I'm not sure what concerns me more. The fact that when the Roast Busters story hit the news my 15-year-old daughter took one look at the television and said "Oh yeah, those guys. Everyone's seen their page."
Or the slow and dreadful realisation that despite a number of young girls being raped while stupefied, so few of them felt able to lay a complaint. And one who did, at the age of 13, a mere child, was, according to her and her parents, treated very badly by our police.
The Roast Busters Facebook page should have been closed down two years ago when the police were first notified, but they kept it open for evidence. Yet they don't have any evidence to prosecute. Meanwhile, my daughter saw that page, as did many others.
"Should we be worried?" asked my husband after our daughter left the room to get back on Facebook.
Like most parents, we have accepted that our daughter would rather be on Facebook than watching family-friendly TV with her parents as we did in our teenage years.
But as Facebook users ourselves, we are all too aware that content which might have shocked us at the age of 15 is just another screenshot in the vast array of bite-sized grabs of anything ranging from cute animal videos to a group of local boys raping girls and bragging about it.
Should we be worried? I think so. Should we talk to our daughter about stuff she needs to tell us about? We already have.
Like most mothers whose children live in the region where these boys were roaming, I have been hoping like hell my daughter doesn't come into the room, sit down and tell me she was one of the victims. She hasn't, but she knows someone who has.
And I know that if my daughter had been raped by these boys, I wouldn't want her to lay a complaint.
I'm all for those boys facing justice for what they have done but not at the expense of my daughter's mental health.
Because, I believe there is a culture in our police force that doubts women, as they did the 13-year-old girl.
I'm not going to let a police officer ask my daughter how she was dressed, how much she drank that night and demand that she relive a rape using dolls.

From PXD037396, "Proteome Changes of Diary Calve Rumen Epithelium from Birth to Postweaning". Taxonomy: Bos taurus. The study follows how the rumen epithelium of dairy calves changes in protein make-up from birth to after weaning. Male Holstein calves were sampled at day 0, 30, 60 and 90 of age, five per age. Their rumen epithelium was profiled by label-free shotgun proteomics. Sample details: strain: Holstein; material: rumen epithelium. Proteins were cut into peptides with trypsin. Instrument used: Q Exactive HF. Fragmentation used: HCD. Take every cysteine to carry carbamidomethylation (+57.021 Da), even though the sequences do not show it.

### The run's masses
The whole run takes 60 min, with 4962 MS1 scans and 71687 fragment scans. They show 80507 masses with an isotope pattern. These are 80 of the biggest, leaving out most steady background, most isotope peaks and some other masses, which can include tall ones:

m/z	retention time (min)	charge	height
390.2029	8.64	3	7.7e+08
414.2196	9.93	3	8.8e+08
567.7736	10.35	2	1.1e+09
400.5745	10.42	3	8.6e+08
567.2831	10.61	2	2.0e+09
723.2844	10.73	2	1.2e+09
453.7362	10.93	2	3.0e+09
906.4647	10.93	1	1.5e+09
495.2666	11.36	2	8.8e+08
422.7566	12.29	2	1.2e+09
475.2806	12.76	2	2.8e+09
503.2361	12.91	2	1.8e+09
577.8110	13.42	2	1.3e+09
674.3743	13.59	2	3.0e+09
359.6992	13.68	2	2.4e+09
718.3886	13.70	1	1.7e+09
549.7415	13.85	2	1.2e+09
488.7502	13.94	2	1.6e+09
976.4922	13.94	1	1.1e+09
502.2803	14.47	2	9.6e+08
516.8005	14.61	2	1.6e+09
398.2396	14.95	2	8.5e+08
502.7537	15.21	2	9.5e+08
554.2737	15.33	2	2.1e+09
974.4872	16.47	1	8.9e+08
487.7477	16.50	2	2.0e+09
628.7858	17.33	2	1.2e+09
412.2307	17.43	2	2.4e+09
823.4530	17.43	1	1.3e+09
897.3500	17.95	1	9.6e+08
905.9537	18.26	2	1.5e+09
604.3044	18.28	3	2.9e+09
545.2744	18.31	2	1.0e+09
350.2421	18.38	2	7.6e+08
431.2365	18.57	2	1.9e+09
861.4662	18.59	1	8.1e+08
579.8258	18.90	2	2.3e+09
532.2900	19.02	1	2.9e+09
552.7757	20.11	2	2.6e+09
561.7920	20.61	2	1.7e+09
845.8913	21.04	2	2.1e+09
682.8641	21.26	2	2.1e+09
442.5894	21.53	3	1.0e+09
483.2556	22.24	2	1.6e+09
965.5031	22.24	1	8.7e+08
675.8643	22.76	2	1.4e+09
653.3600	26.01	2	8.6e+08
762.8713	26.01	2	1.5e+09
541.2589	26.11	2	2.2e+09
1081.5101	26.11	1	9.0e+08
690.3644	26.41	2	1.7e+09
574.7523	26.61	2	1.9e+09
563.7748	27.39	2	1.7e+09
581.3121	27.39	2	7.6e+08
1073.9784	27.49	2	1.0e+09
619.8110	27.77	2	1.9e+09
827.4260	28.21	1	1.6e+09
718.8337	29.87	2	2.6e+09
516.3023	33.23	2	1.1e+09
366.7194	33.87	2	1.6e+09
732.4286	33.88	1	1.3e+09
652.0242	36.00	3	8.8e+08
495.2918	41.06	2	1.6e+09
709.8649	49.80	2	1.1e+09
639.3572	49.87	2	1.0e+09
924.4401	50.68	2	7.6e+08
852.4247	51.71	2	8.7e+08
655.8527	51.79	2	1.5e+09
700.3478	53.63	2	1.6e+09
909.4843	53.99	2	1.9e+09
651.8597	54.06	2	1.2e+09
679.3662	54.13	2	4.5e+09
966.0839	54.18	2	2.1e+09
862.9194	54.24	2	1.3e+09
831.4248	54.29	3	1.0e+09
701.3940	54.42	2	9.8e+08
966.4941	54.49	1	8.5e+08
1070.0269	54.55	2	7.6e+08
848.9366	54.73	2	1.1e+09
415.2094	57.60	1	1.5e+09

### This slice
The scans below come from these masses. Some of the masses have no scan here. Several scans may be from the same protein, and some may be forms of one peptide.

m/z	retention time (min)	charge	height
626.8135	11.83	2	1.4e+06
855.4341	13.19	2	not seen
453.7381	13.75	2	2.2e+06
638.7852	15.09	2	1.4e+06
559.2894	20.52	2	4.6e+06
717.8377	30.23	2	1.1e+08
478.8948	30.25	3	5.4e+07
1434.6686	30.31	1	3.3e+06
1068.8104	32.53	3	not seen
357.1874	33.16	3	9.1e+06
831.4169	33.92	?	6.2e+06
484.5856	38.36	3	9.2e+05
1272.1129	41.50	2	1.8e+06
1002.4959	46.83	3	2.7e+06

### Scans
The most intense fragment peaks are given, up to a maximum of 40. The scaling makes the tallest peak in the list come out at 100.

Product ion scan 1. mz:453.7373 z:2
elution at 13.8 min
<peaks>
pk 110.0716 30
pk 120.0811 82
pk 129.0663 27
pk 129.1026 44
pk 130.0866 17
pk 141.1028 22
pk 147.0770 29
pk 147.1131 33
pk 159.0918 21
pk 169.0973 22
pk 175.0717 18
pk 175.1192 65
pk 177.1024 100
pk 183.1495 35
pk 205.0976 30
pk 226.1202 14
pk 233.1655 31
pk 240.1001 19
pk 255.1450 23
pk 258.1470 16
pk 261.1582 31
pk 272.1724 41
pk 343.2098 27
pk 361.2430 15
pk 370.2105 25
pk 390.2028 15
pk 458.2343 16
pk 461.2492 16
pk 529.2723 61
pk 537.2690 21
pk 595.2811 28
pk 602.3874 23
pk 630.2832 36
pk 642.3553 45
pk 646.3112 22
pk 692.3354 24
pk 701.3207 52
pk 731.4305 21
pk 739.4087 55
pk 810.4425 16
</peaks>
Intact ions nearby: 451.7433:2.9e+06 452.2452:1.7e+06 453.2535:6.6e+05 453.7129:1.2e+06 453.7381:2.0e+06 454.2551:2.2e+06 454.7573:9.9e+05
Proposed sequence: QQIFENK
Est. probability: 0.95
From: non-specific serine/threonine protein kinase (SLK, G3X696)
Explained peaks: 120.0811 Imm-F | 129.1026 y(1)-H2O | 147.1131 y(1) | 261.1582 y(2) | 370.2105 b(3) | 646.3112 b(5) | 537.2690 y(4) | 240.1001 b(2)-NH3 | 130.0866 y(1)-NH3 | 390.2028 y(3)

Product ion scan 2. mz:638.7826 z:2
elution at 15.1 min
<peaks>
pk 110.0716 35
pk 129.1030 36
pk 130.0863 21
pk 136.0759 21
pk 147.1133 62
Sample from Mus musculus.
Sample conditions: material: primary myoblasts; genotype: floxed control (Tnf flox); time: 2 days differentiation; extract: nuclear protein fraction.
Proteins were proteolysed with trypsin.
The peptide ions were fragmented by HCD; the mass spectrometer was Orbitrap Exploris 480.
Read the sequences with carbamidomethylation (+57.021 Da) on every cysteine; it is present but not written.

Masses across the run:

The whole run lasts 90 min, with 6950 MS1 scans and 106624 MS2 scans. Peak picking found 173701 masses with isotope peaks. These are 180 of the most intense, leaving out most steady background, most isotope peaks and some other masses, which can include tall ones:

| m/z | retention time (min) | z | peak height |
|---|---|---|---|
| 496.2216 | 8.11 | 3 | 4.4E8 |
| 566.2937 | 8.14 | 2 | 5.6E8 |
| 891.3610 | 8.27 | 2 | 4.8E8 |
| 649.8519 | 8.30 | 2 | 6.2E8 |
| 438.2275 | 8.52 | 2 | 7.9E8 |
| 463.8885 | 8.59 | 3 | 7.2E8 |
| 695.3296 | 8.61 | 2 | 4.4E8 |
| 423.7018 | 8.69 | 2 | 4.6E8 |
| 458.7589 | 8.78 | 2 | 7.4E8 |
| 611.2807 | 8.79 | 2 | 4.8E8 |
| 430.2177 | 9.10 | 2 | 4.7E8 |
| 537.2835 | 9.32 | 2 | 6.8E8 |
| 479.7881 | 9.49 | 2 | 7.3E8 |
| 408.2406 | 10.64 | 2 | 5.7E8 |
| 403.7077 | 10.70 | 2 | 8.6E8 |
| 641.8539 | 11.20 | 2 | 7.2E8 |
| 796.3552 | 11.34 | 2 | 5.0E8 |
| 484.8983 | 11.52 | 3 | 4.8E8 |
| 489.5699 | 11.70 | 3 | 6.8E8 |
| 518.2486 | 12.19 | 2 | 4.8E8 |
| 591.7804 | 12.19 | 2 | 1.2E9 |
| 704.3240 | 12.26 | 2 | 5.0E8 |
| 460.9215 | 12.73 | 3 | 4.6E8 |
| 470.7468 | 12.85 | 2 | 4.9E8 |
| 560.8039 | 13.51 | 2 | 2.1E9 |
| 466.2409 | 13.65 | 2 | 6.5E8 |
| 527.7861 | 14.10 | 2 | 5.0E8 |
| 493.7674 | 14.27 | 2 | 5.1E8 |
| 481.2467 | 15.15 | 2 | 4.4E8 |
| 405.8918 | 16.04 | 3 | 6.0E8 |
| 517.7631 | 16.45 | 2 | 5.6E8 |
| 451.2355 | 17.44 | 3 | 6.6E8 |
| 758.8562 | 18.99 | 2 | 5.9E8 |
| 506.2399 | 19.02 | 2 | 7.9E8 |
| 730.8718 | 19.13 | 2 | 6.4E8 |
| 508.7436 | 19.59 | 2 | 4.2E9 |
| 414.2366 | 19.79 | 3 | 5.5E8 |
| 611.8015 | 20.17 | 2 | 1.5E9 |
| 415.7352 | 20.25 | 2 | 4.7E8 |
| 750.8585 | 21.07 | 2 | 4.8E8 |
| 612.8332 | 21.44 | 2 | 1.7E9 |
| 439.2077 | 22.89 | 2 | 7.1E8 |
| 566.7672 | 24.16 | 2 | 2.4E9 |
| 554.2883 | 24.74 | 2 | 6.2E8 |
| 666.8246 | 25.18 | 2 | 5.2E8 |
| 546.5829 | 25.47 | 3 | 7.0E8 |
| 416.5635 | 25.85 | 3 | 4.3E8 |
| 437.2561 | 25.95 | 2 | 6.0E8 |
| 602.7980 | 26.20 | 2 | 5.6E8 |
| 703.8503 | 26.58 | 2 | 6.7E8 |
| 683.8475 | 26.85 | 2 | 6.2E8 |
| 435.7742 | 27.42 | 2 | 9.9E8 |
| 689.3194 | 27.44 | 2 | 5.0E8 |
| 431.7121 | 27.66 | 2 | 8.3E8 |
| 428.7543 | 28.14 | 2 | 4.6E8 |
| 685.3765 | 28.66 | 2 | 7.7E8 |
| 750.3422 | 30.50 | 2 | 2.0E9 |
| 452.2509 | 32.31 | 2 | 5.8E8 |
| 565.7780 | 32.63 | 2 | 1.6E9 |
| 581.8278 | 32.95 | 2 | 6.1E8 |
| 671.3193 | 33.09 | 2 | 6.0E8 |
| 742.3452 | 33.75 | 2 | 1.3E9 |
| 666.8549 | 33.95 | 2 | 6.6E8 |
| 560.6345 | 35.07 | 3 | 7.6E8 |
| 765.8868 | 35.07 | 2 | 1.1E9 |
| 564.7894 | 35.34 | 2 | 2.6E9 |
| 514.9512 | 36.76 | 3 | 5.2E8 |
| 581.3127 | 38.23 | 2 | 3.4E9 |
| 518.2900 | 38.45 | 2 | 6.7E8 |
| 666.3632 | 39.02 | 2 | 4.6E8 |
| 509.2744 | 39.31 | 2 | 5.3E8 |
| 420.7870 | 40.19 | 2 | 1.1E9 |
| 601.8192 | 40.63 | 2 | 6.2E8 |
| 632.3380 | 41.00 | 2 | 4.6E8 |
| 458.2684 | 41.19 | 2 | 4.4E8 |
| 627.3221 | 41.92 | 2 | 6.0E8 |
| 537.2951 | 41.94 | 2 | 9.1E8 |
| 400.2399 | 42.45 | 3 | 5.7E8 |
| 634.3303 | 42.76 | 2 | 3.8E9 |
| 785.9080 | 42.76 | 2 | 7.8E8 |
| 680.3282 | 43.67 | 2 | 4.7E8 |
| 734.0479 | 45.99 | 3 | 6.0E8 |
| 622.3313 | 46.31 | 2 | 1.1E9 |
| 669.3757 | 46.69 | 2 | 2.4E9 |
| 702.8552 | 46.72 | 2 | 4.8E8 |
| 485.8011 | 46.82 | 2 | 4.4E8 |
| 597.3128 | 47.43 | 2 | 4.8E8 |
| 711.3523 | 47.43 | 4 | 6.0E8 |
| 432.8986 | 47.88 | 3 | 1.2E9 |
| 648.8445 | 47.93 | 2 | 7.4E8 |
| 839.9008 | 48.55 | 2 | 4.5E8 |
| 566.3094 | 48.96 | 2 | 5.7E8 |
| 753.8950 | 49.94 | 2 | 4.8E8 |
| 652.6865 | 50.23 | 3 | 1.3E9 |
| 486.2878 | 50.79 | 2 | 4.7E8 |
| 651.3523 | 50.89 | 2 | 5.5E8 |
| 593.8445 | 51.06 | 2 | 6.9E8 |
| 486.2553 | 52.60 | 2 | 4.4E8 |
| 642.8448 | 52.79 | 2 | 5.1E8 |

I would not want my daughter to be played out in the media for all they could take from her. I work in the media, I know how much fun they would have with her Facebook page, making the most of every picture she has posted, choosing the most salacious.
She would then have to face her friends and teachers at school, as she studied for her exams while waiting for the trial.
And then she would be in court, my beautiful daughter, having a defence lawyer doing his or her best to label her as a slut.
Not that they would have needed to bother. We have Willy and JT on Radio Live for that.
Why were these young girls out drinking and partying? Because they are teenagers and they have just as much right to that experience as boys.
We are all equal. Well we are supposed to be.
But what has played out in this past week is the clear message that in this country if you are a woman and you are raped, you were asking for it. If you are a male who wears whatever you like, drinks whatever you like and rapes a girl who is drunk and out of it, you are just sowing your wild oats.
Here's the thing. Don't rape. Rape is rape, no matter which way you dress it up. No woman asks to be raped, no woman goes out for a night on the town thinking rape may be at the end of it.
But it appears that as a nation we are raising boys who think that having sex with an unwilling partner is okay. And paying policeman to take young terrified girls into interview rooms and not believe them.
I've taught all my daughters how to kick a man where it hurts and how to use words to put them in their place.
Must I now teach my 15-year-old not to trust every boy she meets? And not to trust every policeman who is supposed to be protecting her? It seems so.
Debate on this article is now closed.